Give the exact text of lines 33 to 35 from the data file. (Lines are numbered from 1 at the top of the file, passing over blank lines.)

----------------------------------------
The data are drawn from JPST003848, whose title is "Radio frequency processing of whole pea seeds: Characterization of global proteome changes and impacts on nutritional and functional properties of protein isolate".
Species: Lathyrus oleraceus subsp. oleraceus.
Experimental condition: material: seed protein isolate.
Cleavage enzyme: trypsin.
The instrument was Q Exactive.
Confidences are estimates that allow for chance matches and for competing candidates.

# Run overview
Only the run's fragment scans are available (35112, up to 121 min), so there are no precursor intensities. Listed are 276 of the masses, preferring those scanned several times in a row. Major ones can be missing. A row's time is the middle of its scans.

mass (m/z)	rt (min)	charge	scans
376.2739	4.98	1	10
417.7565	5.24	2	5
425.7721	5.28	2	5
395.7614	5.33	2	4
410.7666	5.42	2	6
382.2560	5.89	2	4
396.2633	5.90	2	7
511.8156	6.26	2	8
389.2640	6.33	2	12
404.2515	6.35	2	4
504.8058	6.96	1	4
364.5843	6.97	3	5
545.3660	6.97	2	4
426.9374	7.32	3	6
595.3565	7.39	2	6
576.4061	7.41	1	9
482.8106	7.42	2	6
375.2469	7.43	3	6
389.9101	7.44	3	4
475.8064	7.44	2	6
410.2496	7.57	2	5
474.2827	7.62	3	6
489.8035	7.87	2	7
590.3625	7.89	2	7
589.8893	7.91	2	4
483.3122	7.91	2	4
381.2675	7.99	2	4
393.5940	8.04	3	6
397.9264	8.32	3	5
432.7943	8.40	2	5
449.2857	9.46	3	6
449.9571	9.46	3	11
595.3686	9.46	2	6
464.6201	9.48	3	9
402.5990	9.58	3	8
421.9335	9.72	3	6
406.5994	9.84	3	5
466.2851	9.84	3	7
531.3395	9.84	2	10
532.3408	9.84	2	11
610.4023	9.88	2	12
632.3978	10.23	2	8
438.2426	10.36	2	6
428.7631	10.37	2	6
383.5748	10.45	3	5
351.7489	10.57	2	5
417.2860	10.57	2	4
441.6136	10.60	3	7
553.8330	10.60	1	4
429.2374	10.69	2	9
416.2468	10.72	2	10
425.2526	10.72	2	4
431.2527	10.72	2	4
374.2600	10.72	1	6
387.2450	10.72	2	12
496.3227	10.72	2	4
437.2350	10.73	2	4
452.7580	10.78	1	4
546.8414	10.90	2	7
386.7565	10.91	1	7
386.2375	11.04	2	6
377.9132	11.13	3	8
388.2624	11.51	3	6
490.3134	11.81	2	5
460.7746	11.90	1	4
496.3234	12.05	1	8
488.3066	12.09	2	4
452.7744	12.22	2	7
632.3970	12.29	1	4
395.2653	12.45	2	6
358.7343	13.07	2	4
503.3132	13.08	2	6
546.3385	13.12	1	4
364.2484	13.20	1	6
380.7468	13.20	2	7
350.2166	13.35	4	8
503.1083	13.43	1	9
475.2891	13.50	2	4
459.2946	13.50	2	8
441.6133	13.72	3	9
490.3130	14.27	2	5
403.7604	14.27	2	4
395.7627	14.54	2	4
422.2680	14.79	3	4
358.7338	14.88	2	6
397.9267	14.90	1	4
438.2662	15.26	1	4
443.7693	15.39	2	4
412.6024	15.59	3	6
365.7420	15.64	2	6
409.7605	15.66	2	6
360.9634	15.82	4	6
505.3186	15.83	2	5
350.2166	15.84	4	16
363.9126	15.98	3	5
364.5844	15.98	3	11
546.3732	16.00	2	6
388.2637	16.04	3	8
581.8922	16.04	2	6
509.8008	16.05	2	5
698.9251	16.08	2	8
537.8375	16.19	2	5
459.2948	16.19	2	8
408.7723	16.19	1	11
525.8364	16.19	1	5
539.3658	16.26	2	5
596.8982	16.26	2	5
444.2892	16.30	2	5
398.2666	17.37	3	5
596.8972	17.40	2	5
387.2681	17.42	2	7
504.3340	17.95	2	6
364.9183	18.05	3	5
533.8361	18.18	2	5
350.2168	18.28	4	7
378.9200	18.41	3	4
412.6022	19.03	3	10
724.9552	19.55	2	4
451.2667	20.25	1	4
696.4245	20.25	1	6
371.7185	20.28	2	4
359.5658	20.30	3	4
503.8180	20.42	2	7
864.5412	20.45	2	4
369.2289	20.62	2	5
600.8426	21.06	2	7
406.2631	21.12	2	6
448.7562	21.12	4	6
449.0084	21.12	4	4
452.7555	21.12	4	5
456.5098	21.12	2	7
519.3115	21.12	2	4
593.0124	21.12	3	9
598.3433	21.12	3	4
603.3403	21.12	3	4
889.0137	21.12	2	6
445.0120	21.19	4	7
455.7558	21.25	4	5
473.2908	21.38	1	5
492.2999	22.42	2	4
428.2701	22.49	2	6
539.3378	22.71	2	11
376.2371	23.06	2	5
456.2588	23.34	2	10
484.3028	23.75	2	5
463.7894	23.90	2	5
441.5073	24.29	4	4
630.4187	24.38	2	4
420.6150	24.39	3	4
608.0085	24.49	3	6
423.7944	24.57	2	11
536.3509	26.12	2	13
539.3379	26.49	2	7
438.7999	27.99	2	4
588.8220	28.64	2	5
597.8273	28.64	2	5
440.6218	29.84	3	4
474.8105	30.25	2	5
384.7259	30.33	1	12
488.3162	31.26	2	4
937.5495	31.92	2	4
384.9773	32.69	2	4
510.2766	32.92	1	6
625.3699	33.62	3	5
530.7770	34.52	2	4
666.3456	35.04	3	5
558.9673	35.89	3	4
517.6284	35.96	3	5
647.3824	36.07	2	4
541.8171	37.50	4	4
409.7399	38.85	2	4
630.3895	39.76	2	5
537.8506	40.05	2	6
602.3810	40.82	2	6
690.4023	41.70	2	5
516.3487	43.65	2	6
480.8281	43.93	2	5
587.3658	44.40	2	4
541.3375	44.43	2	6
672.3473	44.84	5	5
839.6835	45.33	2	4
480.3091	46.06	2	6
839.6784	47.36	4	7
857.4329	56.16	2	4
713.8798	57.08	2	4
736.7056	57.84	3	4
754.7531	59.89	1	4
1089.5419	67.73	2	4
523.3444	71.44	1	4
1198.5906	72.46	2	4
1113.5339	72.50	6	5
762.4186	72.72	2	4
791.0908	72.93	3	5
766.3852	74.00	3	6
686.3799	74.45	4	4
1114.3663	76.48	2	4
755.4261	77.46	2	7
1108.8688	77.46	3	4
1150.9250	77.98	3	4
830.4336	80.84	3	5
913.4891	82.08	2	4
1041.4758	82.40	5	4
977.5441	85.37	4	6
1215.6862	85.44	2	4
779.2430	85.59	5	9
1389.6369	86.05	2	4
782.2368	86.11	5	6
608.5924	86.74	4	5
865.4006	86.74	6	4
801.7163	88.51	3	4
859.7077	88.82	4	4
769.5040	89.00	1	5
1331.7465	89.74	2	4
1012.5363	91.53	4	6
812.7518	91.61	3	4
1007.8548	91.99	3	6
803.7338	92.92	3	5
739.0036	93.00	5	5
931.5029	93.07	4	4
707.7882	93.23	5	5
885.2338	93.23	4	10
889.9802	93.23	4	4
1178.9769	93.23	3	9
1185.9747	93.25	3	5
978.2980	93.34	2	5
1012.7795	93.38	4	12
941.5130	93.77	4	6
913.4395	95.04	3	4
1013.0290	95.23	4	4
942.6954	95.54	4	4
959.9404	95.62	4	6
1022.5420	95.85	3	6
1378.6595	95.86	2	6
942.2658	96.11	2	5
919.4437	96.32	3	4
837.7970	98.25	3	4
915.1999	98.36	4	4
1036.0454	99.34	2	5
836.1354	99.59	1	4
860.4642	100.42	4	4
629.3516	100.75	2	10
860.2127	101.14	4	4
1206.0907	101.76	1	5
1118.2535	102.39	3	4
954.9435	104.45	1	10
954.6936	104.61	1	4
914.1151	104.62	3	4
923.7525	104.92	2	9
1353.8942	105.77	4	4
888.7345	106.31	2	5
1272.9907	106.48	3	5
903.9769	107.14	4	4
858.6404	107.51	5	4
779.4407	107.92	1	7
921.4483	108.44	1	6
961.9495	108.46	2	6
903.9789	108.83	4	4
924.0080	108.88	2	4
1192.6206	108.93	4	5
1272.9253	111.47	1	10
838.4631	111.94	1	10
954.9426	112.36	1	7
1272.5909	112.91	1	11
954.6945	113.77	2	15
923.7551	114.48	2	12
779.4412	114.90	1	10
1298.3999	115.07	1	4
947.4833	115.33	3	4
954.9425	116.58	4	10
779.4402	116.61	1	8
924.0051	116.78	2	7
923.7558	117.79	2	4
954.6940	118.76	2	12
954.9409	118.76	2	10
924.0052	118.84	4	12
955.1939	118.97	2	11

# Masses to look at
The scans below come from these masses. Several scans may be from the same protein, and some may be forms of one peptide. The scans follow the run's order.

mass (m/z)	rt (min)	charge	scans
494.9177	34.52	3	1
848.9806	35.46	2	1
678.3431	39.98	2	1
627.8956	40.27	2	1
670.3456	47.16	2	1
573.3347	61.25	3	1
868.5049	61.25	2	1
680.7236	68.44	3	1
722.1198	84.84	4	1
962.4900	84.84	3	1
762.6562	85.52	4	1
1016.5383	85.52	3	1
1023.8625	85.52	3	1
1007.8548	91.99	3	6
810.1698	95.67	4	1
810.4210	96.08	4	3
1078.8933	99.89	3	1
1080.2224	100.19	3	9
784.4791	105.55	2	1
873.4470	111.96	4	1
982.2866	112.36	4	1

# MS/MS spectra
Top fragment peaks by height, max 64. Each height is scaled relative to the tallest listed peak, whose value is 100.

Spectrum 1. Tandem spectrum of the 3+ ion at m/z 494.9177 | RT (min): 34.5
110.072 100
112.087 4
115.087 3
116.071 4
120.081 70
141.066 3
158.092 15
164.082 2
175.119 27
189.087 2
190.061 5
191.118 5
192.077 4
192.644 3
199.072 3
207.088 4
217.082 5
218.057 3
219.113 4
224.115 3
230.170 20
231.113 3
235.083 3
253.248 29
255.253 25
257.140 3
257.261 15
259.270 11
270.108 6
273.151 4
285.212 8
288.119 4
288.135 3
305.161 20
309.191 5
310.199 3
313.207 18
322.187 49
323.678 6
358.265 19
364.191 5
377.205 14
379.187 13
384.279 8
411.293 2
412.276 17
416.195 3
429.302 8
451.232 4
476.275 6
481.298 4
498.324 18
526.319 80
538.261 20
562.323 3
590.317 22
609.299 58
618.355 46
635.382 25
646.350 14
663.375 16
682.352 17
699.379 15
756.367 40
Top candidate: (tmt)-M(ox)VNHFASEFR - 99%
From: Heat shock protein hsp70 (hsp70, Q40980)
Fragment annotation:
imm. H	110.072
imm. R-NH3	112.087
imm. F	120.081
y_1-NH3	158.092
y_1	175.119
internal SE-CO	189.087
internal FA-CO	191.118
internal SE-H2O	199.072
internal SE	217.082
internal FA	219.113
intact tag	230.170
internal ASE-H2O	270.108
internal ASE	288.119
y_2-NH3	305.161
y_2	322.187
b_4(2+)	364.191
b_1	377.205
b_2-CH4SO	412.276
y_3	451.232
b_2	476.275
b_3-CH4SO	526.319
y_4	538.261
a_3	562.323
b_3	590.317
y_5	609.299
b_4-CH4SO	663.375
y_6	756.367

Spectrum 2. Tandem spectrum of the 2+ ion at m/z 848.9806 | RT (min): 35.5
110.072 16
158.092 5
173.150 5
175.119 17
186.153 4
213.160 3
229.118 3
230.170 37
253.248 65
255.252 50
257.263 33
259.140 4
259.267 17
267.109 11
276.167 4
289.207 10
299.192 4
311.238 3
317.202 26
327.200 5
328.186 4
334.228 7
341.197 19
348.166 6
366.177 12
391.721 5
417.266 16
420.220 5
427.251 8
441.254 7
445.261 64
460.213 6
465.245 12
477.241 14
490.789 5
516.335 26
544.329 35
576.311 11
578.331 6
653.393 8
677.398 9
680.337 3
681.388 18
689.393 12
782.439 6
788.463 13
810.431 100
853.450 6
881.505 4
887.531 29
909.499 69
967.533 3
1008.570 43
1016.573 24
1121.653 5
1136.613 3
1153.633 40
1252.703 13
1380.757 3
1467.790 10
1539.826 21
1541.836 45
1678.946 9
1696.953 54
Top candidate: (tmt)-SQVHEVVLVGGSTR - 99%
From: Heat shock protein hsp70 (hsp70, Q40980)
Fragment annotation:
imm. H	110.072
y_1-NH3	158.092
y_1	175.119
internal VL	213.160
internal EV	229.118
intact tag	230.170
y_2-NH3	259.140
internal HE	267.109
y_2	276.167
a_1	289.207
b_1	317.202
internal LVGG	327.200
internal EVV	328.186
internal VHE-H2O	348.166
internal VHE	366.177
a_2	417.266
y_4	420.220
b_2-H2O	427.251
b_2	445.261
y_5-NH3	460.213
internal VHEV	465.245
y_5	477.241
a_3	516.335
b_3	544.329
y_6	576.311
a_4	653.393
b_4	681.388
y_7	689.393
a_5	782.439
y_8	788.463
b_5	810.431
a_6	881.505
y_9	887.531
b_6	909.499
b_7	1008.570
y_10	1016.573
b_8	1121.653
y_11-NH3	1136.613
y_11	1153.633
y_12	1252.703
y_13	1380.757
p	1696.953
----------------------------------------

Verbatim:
590.3625	7.89	2	7
589.8893	7.91	2	4
483.3122	7.91	2	4